Wednesday, January 29, 2014

Lenovo Acquires Google's Motorola Unit For $2.9 Billion

Google announced on Wednesday that it has sold its Motorola smartphone business to PC manufacturer Lenovo for $2.9 billion.
Google closed its $12.5 billion acquisition of Motorola in 2012. Taking into account Google's $2.4 billion sale of the Motorola Home division to Arris in December of that year, that's still a $7.2 billion difference.
The loss represents a rare black mark on Google's otherwise impressive history of high-profile acquisitions, which includes YouTube, AdSense and Android. Motorola currently makes the Moto X and Moto G smartphones as well as the Droid Ultra on Verizon Wireless.
The buy will likely strengthen Lenovo's position in the smartphone market and pick up its presence especially in North America and Latin America.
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Google will retain majority ownership of Motorola's Mobility patent portfolio one of the key reasons for the initial acquisition but Lenovo will receive a license to this and gain about 2,000 patent assets. Lenovo will not be getting its advanced research unit, which recently launched an open hardware platform for building modular smartphones.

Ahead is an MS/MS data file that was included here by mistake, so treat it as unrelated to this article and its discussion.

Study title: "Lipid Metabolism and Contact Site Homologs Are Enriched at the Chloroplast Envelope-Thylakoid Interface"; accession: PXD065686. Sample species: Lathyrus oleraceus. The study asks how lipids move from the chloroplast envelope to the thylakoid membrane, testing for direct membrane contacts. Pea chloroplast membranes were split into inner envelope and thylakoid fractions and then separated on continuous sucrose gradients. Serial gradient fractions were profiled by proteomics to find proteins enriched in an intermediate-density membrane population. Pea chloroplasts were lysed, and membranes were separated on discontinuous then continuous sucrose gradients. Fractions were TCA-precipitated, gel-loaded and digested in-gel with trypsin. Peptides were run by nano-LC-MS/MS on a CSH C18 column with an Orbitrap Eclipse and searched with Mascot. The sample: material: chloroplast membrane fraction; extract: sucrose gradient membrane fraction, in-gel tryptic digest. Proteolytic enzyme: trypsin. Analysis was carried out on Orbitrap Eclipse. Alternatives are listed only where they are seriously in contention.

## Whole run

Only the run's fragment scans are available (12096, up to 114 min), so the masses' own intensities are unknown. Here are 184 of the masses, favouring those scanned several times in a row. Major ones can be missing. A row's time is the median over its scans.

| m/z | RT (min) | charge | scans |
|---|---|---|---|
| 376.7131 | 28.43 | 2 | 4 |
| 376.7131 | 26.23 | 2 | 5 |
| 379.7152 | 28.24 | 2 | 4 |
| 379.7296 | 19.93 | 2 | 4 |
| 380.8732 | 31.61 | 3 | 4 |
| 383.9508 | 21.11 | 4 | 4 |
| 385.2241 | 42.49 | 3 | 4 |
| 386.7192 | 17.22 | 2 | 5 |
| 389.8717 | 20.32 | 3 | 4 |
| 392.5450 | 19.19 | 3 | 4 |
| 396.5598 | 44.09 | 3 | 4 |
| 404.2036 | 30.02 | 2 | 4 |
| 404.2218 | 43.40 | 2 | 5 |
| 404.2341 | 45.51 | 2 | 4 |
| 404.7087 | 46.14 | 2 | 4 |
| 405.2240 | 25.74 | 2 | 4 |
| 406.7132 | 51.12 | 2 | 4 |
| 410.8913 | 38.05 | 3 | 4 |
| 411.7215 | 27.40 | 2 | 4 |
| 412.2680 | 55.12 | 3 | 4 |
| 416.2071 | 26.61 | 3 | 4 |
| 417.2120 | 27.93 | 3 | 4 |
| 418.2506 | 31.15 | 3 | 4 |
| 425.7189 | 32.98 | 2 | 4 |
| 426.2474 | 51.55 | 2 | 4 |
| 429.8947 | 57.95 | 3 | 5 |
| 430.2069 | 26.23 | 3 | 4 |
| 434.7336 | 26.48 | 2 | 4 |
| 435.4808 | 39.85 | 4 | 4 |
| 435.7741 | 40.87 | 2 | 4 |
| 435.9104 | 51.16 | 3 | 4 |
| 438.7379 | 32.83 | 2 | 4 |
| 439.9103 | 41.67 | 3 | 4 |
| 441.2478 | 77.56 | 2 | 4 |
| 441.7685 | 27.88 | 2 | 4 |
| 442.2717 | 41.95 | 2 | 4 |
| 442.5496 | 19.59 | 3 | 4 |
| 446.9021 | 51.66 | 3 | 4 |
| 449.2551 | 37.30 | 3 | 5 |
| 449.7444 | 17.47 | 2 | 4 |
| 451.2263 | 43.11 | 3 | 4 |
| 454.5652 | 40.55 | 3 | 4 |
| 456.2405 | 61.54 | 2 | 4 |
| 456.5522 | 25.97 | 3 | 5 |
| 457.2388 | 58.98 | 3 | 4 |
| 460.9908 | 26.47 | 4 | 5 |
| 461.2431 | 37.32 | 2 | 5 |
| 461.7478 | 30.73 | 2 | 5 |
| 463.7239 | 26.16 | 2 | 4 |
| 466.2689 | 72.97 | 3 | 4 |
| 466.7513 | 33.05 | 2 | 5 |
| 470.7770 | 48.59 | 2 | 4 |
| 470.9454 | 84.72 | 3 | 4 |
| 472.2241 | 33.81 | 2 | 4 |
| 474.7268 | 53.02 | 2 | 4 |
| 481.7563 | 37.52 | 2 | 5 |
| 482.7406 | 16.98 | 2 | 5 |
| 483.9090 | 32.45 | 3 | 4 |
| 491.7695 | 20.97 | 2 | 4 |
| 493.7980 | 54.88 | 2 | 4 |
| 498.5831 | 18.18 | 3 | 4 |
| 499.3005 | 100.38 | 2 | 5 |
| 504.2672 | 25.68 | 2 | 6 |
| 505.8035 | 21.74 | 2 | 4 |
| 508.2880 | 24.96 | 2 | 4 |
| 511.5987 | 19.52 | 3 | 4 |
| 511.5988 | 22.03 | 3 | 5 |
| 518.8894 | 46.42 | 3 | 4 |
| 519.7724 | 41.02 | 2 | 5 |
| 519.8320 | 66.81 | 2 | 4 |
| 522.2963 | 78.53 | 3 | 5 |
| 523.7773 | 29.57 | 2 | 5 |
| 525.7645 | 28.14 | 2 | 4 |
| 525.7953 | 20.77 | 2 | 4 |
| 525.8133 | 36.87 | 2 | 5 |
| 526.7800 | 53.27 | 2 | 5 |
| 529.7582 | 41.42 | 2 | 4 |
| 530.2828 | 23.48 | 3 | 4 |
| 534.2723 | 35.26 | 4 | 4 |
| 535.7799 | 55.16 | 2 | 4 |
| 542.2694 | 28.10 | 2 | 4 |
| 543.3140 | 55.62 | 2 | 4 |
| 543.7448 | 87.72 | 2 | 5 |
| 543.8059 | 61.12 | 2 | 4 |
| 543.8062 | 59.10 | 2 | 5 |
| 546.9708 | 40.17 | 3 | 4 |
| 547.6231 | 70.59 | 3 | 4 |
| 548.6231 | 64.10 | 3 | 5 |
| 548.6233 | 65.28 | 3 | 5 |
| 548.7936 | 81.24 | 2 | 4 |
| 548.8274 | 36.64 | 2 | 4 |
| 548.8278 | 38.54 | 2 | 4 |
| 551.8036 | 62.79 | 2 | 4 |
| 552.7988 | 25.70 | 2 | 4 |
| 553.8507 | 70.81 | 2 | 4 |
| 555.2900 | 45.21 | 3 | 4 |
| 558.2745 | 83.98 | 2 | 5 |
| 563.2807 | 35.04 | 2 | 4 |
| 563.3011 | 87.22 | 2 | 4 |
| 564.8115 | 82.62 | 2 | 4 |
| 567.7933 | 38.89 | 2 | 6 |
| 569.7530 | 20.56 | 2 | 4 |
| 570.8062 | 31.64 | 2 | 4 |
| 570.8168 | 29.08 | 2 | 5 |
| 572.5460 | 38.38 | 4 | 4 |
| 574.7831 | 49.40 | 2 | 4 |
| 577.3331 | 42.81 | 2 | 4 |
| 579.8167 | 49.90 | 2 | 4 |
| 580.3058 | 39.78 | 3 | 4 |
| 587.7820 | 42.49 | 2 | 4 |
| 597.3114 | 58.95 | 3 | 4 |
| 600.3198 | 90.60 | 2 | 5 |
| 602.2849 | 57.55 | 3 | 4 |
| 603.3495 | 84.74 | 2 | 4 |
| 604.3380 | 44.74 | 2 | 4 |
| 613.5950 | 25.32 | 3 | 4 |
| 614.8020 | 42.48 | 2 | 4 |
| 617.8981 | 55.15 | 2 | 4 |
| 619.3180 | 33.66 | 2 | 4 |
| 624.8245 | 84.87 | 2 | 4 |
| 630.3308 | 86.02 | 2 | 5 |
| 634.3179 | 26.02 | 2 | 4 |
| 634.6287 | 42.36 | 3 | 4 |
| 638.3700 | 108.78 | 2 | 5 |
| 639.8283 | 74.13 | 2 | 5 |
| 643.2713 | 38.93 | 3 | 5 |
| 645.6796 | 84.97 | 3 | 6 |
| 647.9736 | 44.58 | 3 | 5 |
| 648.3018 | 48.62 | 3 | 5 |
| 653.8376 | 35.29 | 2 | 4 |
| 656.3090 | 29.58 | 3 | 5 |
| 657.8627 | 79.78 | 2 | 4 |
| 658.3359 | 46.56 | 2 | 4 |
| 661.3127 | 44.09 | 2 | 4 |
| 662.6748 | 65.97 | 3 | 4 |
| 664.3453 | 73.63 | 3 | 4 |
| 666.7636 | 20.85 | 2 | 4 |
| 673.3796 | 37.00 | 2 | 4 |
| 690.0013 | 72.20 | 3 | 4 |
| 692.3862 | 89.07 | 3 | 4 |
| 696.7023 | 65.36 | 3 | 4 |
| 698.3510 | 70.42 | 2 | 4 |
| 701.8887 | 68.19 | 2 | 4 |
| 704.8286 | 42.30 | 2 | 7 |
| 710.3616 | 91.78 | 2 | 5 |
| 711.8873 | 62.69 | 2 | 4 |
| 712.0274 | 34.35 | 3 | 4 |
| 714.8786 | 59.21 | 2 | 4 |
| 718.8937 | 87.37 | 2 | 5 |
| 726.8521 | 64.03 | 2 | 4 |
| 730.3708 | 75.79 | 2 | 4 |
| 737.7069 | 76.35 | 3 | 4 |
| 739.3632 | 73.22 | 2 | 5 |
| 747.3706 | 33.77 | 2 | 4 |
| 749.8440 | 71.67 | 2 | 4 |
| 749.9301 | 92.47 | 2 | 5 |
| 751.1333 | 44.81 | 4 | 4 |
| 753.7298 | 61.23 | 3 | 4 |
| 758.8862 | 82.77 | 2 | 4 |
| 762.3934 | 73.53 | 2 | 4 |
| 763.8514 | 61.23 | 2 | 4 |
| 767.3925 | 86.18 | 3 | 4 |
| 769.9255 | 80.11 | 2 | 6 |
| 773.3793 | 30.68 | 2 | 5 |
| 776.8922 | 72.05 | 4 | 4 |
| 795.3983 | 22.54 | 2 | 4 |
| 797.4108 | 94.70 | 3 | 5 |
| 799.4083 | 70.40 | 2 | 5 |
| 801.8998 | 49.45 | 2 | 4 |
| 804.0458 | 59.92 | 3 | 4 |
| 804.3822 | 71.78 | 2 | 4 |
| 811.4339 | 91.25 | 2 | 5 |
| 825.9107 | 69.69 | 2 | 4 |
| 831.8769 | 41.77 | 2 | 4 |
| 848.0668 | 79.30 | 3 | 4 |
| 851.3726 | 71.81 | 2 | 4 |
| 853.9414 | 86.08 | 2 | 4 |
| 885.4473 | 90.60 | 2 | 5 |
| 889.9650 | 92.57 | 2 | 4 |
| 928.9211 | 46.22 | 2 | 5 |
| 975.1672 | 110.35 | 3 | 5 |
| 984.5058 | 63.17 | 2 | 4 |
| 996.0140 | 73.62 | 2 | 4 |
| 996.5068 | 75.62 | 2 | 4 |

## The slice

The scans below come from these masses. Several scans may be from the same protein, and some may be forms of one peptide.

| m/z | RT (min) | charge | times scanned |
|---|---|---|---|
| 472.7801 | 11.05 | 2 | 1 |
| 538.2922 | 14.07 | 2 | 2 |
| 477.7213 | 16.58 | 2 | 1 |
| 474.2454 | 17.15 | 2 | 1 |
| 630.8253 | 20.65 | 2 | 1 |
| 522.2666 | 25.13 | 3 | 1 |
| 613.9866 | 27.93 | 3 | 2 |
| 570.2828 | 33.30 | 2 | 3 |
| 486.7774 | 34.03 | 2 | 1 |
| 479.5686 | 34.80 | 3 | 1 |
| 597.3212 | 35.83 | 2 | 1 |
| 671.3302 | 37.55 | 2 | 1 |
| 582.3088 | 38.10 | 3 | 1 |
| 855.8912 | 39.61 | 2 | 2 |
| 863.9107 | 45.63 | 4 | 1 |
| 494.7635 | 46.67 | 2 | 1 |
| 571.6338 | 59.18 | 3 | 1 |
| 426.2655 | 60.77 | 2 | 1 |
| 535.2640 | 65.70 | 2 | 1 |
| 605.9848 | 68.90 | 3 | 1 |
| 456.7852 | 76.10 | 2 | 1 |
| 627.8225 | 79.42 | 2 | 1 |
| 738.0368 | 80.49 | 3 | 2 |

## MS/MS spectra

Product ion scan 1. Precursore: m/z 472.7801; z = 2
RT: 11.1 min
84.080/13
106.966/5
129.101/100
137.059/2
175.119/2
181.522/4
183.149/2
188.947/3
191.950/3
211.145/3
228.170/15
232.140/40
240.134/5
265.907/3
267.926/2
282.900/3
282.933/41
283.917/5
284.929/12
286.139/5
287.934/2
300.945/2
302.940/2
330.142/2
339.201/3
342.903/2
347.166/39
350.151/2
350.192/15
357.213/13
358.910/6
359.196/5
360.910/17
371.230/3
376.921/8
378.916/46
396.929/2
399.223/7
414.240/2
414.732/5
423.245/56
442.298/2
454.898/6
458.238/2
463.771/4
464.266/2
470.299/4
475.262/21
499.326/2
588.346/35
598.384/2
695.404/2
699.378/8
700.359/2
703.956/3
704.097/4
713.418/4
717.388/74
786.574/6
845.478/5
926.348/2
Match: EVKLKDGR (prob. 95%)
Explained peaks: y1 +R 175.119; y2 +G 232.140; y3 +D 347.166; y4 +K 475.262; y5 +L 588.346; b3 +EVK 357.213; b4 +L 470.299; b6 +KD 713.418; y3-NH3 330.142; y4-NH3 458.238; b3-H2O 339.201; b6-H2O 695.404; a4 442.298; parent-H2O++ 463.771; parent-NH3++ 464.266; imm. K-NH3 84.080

“Lenovo has the expertise and track record to scale Motorola Mobility into a major player within the Android ecosystem," Google CEO Larry Page said in a press release. "This move will enable Google to devote our energy to driving innovation across the Android ecosystem, for the benefit of smartphone users everywhere."
Page further detailed in an official Google blog post it acquired the division in 2012 to fuel the Android ecosystem by creating a stronger patent portfolio for Google.
"But the smartphone market is super competitive, and to thrive it helps to be all-in when it comes to making mobile devices," he added. "It’s why we believe that Motorola will be better served by Lenovo which has a rapidly growing smartphone business and is the largest and fastest growing PC manufacturer in the world."
Page warned, however, that the move doesn't signal a larger shift away from hardware efforts.
"The dynamics and maturity of the wearable and home markets, for example, are very different from that of the mobile industry," he said. "We’re excited by the opportunities to build amazing new products for users within these emerging ecosystems."

Source: Lenovo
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